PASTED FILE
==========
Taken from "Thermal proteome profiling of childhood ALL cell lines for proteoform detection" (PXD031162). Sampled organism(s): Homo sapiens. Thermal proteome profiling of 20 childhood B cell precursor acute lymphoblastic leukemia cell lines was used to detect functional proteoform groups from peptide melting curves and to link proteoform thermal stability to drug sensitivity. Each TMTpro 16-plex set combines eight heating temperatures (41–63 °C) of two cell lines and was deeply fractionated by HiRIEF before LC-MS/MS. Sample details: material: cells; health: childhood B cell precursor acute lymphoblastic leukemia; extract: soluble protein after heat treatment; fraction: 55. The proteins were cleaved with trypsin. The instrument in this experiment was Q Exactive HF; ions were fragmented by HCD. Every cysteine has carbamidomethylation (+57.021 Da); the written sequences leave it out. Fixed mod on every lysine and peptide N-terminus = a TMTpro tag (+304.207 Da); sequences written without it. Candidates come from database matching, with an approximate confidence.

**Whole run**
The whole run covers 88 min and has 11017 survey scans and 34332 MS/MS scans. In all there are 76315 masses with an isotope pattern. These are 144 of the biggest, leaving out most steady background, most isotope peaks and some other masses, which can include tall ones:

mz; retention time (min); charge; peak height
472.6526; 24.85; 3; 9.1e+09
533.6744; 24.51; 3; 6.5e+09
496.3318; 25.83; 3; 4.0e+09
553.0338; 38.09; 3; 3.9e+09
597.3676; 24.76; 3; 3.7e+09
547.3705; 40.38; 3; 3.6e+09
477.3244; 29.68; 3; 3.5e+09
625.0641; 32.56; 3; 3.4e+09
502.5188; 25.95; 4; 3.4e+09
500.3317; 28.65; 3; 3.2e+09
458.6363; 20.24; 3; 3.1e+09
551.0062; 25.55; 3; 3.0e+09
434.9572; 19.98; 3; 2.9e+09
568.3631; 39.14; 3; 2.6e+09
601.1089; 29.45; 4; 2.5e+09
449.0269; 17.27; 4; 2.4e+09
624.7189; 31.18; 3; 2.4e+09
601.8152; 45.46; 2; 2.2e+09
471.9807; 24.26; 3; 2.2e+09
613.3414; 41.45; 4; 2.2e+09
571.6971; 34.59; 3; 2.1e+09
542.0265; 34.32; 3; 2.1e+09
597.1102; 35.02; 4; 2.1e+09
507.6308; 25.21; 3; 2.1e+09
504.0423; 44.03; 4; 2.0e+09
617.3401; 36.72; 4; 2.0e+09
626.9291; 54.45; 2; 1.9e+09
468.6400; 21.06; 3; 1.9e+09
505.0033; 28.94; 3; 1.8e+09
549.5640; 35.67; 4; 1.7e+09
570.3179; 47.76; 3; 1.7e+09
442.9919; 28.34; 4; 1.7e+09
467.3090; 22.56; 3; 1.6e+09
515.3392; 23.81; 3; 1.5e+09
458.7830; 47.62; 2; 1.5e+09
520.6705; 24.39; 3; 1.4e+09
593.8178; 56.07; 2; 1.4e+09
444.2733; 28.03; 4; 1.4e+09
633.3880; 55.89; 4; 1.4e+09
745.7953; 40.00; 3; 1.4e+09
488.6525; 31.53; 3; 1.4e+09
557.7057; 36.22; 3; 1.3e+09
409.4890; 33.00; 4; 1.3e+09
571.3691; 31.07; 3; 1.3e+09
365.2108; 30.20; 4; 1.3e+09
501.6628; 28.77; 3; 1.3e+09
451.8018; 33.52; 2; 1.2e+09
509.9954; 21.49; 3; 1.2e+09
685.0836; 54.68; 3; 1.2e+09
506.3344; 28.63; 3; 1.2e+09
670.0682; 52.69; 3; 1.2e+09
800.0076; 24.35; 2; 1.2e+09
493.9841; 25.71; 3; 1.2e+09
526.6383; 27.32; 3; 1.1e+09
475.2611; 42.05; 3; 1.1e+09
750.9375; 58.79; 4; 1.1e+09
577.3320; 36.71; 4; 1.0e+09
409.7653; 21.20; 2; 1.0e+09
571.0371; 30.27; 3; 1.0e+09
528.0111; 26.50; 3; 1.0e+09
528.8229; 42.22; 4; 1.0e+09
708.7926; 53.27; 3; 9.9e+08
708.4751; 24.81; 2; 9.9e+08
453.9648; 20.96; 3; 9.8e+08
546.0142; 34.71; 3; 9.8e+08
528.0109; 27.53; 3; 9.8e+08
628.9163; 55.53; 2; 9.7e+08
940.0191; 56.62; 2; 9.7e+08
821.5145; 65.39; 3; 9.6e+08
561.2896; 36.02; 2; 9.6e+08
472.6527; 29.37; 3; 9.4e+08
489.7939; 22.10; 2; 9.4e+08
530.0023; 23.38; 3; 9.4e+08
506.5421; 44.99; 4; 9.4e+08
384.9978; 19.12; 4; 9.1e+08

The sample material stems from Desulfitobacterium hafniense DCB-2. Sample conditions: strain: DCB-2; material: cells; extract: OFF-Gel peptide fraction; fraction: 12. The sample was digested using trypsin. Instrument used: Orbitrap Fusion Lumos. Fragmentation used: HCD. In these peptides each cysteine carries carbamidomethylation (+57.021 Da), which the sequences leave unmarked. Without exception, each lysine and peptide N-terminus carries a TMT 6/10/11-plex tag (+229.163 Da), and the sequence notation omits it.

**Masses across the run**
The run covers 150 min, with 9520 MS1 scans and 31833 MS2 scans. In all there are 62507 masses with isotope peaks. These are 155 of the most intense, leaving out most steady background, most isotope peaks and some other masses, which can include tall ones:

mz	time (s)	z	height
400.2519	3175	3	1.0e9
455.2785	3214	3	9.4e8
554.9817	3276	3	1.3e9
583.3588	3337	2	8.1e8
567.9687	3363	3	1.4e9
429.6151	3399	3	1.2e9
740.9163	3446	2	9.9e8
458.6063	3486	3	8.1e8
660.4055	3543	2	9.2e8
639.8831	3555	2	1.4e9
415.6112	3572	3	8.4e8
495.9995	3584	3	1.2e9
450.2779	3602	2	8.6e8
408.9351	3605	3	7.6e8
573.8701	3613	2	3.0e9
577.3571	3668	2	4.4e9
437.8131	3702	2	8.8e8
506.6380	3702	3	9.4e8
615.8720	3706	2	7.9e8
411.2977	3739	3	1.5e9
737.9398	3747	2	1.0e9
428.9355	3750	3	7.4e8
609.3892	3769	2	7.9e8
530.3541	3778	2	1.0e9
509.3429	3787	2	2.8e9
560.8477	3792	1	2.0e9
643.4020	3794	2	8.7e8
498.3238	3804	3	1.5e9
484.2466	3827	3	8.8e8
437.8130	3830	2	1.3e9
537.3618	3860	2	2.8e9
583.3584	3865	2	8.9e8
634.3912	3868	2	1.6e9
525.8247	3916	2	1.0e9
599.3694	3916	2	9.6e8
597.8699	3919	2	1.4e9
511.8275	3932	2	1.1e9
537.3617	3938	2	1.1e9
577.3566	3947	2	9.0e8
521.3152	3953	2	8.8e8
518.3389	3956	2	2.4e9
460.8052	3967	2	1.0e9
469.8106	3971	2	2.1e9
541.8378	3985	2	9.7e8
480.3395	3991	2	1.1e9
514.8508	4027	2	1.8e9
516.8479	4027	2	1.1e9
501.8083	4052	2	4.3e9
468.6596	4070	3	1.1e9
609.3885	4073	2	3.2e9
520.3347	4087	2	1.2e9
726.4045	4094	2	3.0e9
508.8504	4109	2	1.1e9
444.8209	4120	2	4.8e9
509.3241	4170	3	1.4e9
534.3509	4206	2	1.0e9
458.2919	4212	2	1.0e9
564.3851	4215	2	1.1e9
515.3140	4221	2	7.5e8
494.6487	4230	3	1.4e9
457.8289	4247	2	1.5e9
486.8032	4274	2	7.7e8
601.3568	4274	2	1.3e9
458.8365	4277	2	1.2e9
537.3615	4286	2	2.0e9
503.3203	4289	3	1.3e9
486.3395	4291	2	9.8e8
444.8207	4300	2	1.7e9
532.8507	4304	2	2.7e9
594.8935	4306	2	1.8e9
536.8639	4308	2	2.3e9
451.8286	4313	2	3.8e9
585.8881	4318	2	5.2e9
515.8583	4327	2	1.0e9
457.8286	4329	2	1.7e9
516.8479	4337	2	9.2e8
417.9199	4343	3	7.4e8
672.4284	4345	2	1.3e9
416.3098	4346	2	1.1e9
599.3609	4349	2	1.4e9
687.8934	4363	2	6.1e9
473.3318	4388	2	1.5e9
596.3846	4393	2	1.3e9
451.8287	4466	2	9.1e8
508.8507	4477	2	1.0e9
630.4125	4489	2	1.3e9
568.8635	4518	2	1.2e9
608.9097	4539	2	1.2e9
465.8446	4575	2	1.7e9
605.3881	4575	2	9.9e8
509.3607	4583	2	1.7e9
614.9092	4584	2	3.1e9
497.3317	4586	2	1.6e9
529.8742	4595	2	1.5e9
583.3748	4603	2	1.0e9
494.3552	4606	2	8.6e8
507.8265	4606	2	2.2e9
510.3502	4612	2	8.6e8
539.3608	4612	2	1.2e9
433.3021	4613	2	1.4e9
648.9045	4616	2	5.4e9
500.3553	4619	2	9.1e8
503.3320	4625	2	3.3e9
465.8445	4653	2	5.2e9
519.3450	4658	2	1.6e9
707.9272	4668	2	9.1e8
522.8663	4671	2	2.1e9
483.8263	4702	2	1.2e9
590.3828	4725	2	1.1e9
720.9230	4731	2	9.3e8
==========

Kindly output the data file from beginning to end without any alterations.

Taken from "Thermal proteome profiling of childhood ALL cell lines for proteoform detection" (PXD031162). Sampled organism(s): Homo sapiens. Thermal proteome profiling of 20 childhood B cell precursor acute lymphoblastic leukemia cell lines was used to detect functional proteoform groups from peptide melting curves and to link proteoform thermal stability to drug sensitivity. Each TMTpro 16-plex set combines eight heating temperatures (41–63 °C) of two cell lines and was deeply fractionated by HiRIEF before LC-MS/MS. Sample details: material: cells; health: childhood B cell precursor acute lymphoblastic leukemia; extract: soluble protein after heat treatment; fraction: 55. The proteins were cleaved with trypsin. The instrument in this experiment was Q Exactive HF; ions were fragmented by HCD. Every cysteine has carbamidomethylation (+57.021 Da); the written sequences leave it out. Fixed mod on every lysine and peptide N-terminus = a TMTpro tag (+304.207 Da); sequences written without it. Candidates come from database matching, with an approximate confidence.

**Whole run**
The whole run covers 88 min and has 11017 survey scans and 34332 MS/MS scans. In all there are 76315 masses with an isotope pattern. These are 144 of the biggest, leaving out most steady background, most isotope peaks and some other masses, which can include tall ones:

mz; retention time (min); charge; peak height
472.6526; 24.85; 3; 9.1e+09
533.6744; 24.51; 3; 6.5e+09
496.3318; 25.83; 3; 4.0e+09
553.0338; 38.09; 3; 3.9e+09
597.3676; 24.76; 3; 3.7e+09
547.3705; 40.38; 3; 3.6e+09
477.3244; 29.68; 3; 3.5e+09
625.0641; 32.56; 3; 3.4e+09
502.5188; 25.95; 4; 3.4e+09
500.3317; 28.65; 3; 3.2e+09
458.6363; 20.24; 3; 3.1e+09
551.0062; 25.55; 3; 3.0e+09
434.9572; 19.98; 3; 2.9e+09
568.3631; 39.14; 3; 2.6e+09
601.1089; 29.45; 4; 2.5e+09
449.0269; 17.27; 4; 2.4e+09
624.7189; 31.18; 3; 2.4e+09
601.8152; 45.46; 2; 2.2e+09
471.9807; 24.26; 3; 2.2e+09
613.3414; 41.45; 4; 2.2e+09
571.6971; 34.59; 3; 2.1e+09
542.0265; 34.32; 3; 2.1e+09
597.1102; 35.02; 4; 2.1e+09
507.6308; 25.21; 3; 2.1e+09
504.0423; 44.03; 4; 2.0e+09
617.3401; 36.72; 4; 2.0e+09
626.9291; 54.45; 2; 1.9e+09
468.6400; 21.06; 3; 1.9e+09
505.0033; 28.94; 3; 1.8e+09
549.5640; 35.67; 4; 1.7e+09
570.3179; 47.76; 3; 1.7e+09
442.9919; 28.34; 4; 1.7e+09
467.3090; 22.56; 3; 1.6e+09
515.3392; 23.81; 3; 1.5e+09
458.7830; 47.62; 2; 1.5e+09
520.6705; 24.39; 3; 1.4e+09
593.8178; 56.07; 2; 1.4e+09
444.2733; 28.03; 4; 1.4e+09
633.3880; 55.89; 4; 1.4e+09
745.7953; 40.00; 3; 1.4e+09
488.6525; 31.53; 3; 1.4e+09
557.7057; 36.22; 3; 1.3e+09
409.4890; 33.00; 4; 1.3e+09
571.3691; 31.07; 3; 1.3e+09
365.2108; 30.20; 4; 1.3e+09
501.6628; 28.77; 3; 1.3e+09
451.8018; 33.52; 2; 1.2e+09
509.9954; 21.49; 3; 1.2e+09
685.0836; 54.68; 3; 1.2e+09
506.3344; 28.63; 3; 1.2e+09
670.0682; 52.69; 3; 1.2e+09
800.0076; 24.35; 2; 1.2e+09
493.9841; 25.71; 3; 1.2e+09
526.6383; 27.32; 3; 1.1e+09
475.2611; 42.05; 3; 1.1e+09
750.9375; 58.79; 4; 1.1e+09
577.3320; 36.71; 4; 1.0e+09
409.7653; 21.20; 2; 1.0e+09
571.0371; 30.27; 3; 1.0e+09
528.0111; 26.50; 3; 1.0e+09
528.8229; 42.22; 4; 1.0e+09
708.7926; 53.27; 3; 9.9e+08
708.4751; 24.81; 2; 9.9e+08
453.9648; 20.96; 3; 9.8e+08
546.0142; 34.71; 3; 9.8e+08
528.0109; 27.53; 3; 9.8e+08
628.9163; 55.53; 2; 9.7e+08
940.0191; 56.62; 2; 9.7e+08
821.5145; 65.39; 3; 9.6e+08
561.2896; 36.02; 2; 9.6e+08
472.6527; 29.37; 3; 9.4e+08
489.7939; 22.10; 2; 9.4e+08
530.0023; 23.38; 3; 9.4e+08
506.5421; 44.99; 4; 9.4e+08
384.9978; 19.12; 4; 9.1e+08

The sample material stems from Desulfitobacterium hafniense DCB-2. Sample conditions: strain: DCB-2; material: cells; extract: OFF-Gel peptide fraction; fraction: 12. The sample was digested using trypsin. Instrument used: Orbitrap Fusion Lumos. Fragmentation used: HCD. In these peptides each cysteine carries carbamidomethylation (+57.021 Da), which the sequences leave unmarked. Without exception, each lysine and peptide N-terminus carries a TMT 6/10/11-plex tag (+229.163 Da), and the sequence notation omits it.

**Masses across the run**
The run covers 150 min, with 9520 MS1 scans and 31833 MS2 scans. In all there are 62507 masses with isotope peaks. These are 155 of the most intense, leaving out most steady background, most isotope peaks and some other masses, which can include tall ones:

mz	time (s)	z	height
400.2519	3175	3	1.0e9
455.2785	3214	3	9.4e8
554.9817	3276	3	1.3e9
583.3588	3337	2	8.1e8
567.9687	3363	3	1.4e9
429.6151	3399	3	1.2e9
740.9163	3446	2	9.9e8
458.6063	3486	3	8.1e8
660.4055	3543	2	9.2e8
639.8831	3555	2	1.4e9
415.6112	3572	3	8.4e8
495.9995	3584	3	1.2e9
450.2779	3602	2	8.6e8
408.9351	3605	3	7.6e8
573.8701	3613	2	3.0e9
577.3571	3668	2	4.4e9
437.8131	3702	2	8.8e8
506.6380	3702	3	9.4e8
615.8720	3706	2	7.9e8
411.2977	3739	3	1.5e9
737.9398	3747	2	1.0e9
428.9355	3750	3	7.4e8
609.3892	3769	2	7.9e8
530.3541	3778	2	1.0e9
509.3429	3787	2	2.8e9
560.8477	3792	1	2.0e9
643.4020	3794	2	8.7e8
498.3238	3804	3	1.5e9
484.2466	3827	3	8.8e8
437.8130	3830	2	1.3e9
537.3618	3860	2	2.8e9
583.3584	3865	2	8.9e8
634.3912	3868	2	1.6e9
525.8247	3916	2	1.0e9
599.3694	3916	2	9.6e8
597.8699	3919	2	1.4e9
511.8275	3932	2	1.1e9
537.3617	3938	2	1.1e9
577.3566	3947	2	9.0e8
521.3152	3953	2	8.8e8
518.3389	3956	2	2.4e9
460.8052	3967	2	1.0e9
469.8106	3971	2	2.1e9
541.8378	3985	2	9.7e8
480.3395	3991	2	1.1e9
514.8508	4027	2	1.8e9
516.8479	4027	2	1.1e9
501.8083	4052	2	4.3e9
468.6596	4070	3	1.1e9
609.3885	4073	2	3.2e9
520.3347	4087	2	1.2e9
726.4045	4094	2	3.0e9
508.8504	4109	2	1.1e9
444.8209	4120	2	4.8e9
509.3241	4170	3	1.4e9
534.3509	4206	2	1.0e9
458.2919	4212	2	1.0e9
564.3851	4215	2	1.1e9
515.3140	4221	2	7.5e8
494.6487	4230	3	1.4e9
457.8289	4247	2	1.5e9
486.8032	4274	2	7.7e8
601.3568	4274	2	1.3e9
458.8365	4277	2	1.2e9
537.3615	4286	2	2.0e9
503.3203	4289	3	1.3e9
486.3395	4291	2	9.8e8
444.8207	4300	2	1.7e9
532.8507	4304	2	2.7e9
594.8935	4306	2	1.8e9
536.8639	4308	2	2.3e9
451.8286	4313	2	3.8e9
585.8881	4318	2	5.2e9
515.8583	4327	2	1.0e9
457.8286	4329	2	1.7e9
516.8479	4337	2	9.2e8
417.9199	4343	3	7.4e8
672.4284	4345	2	1.3e9
416.3098	4346	2	1.1e9
599.3609	4349	2	1.4e9
687.8934	4363	2	6.1e9
473.3318	4388	2	1.5e9
596.3846	4393	2	1.3e9
451.8287	4466	2	9.1e8
508.8507	4477	2	1.0e9
630.4125	4489	2	1.3e9
568.8635	4518	2	1.2e9
608.9097	4539	2	1.2e9
465.8446	4575	2	1.7e9
605.3881	4575	2	9.9e8
509.3607	4583	2	1.7e9
614.9092	4584	2	3.1e9
497.3317	4586	2	1.6e9
529.8742	4595	2	1.5e9
583.3748	4603	2	1.0e9
494.3552	4606	2	8.6e8
507.8265	4606	2	2.2e9
510.3502	4612	2	8.6e8
539.3608	4612	2	1.2e9
433.3021	4613	2	1.4e9
648.9045	4616	2	5.4e9
500.3553	4619	2	9.1e8
503.3320	4625	2	3.3e9
465.8445	4653	2	5.2e9
519.3450	4658	2	1.6e9
707.9272	4668	2	9.1e8
522.8663	4671	2	2.1e9
483.8263	4702	2	1.2e9
590.3828	4725	2	1.1e9
720.9230	4731	2	9.3e8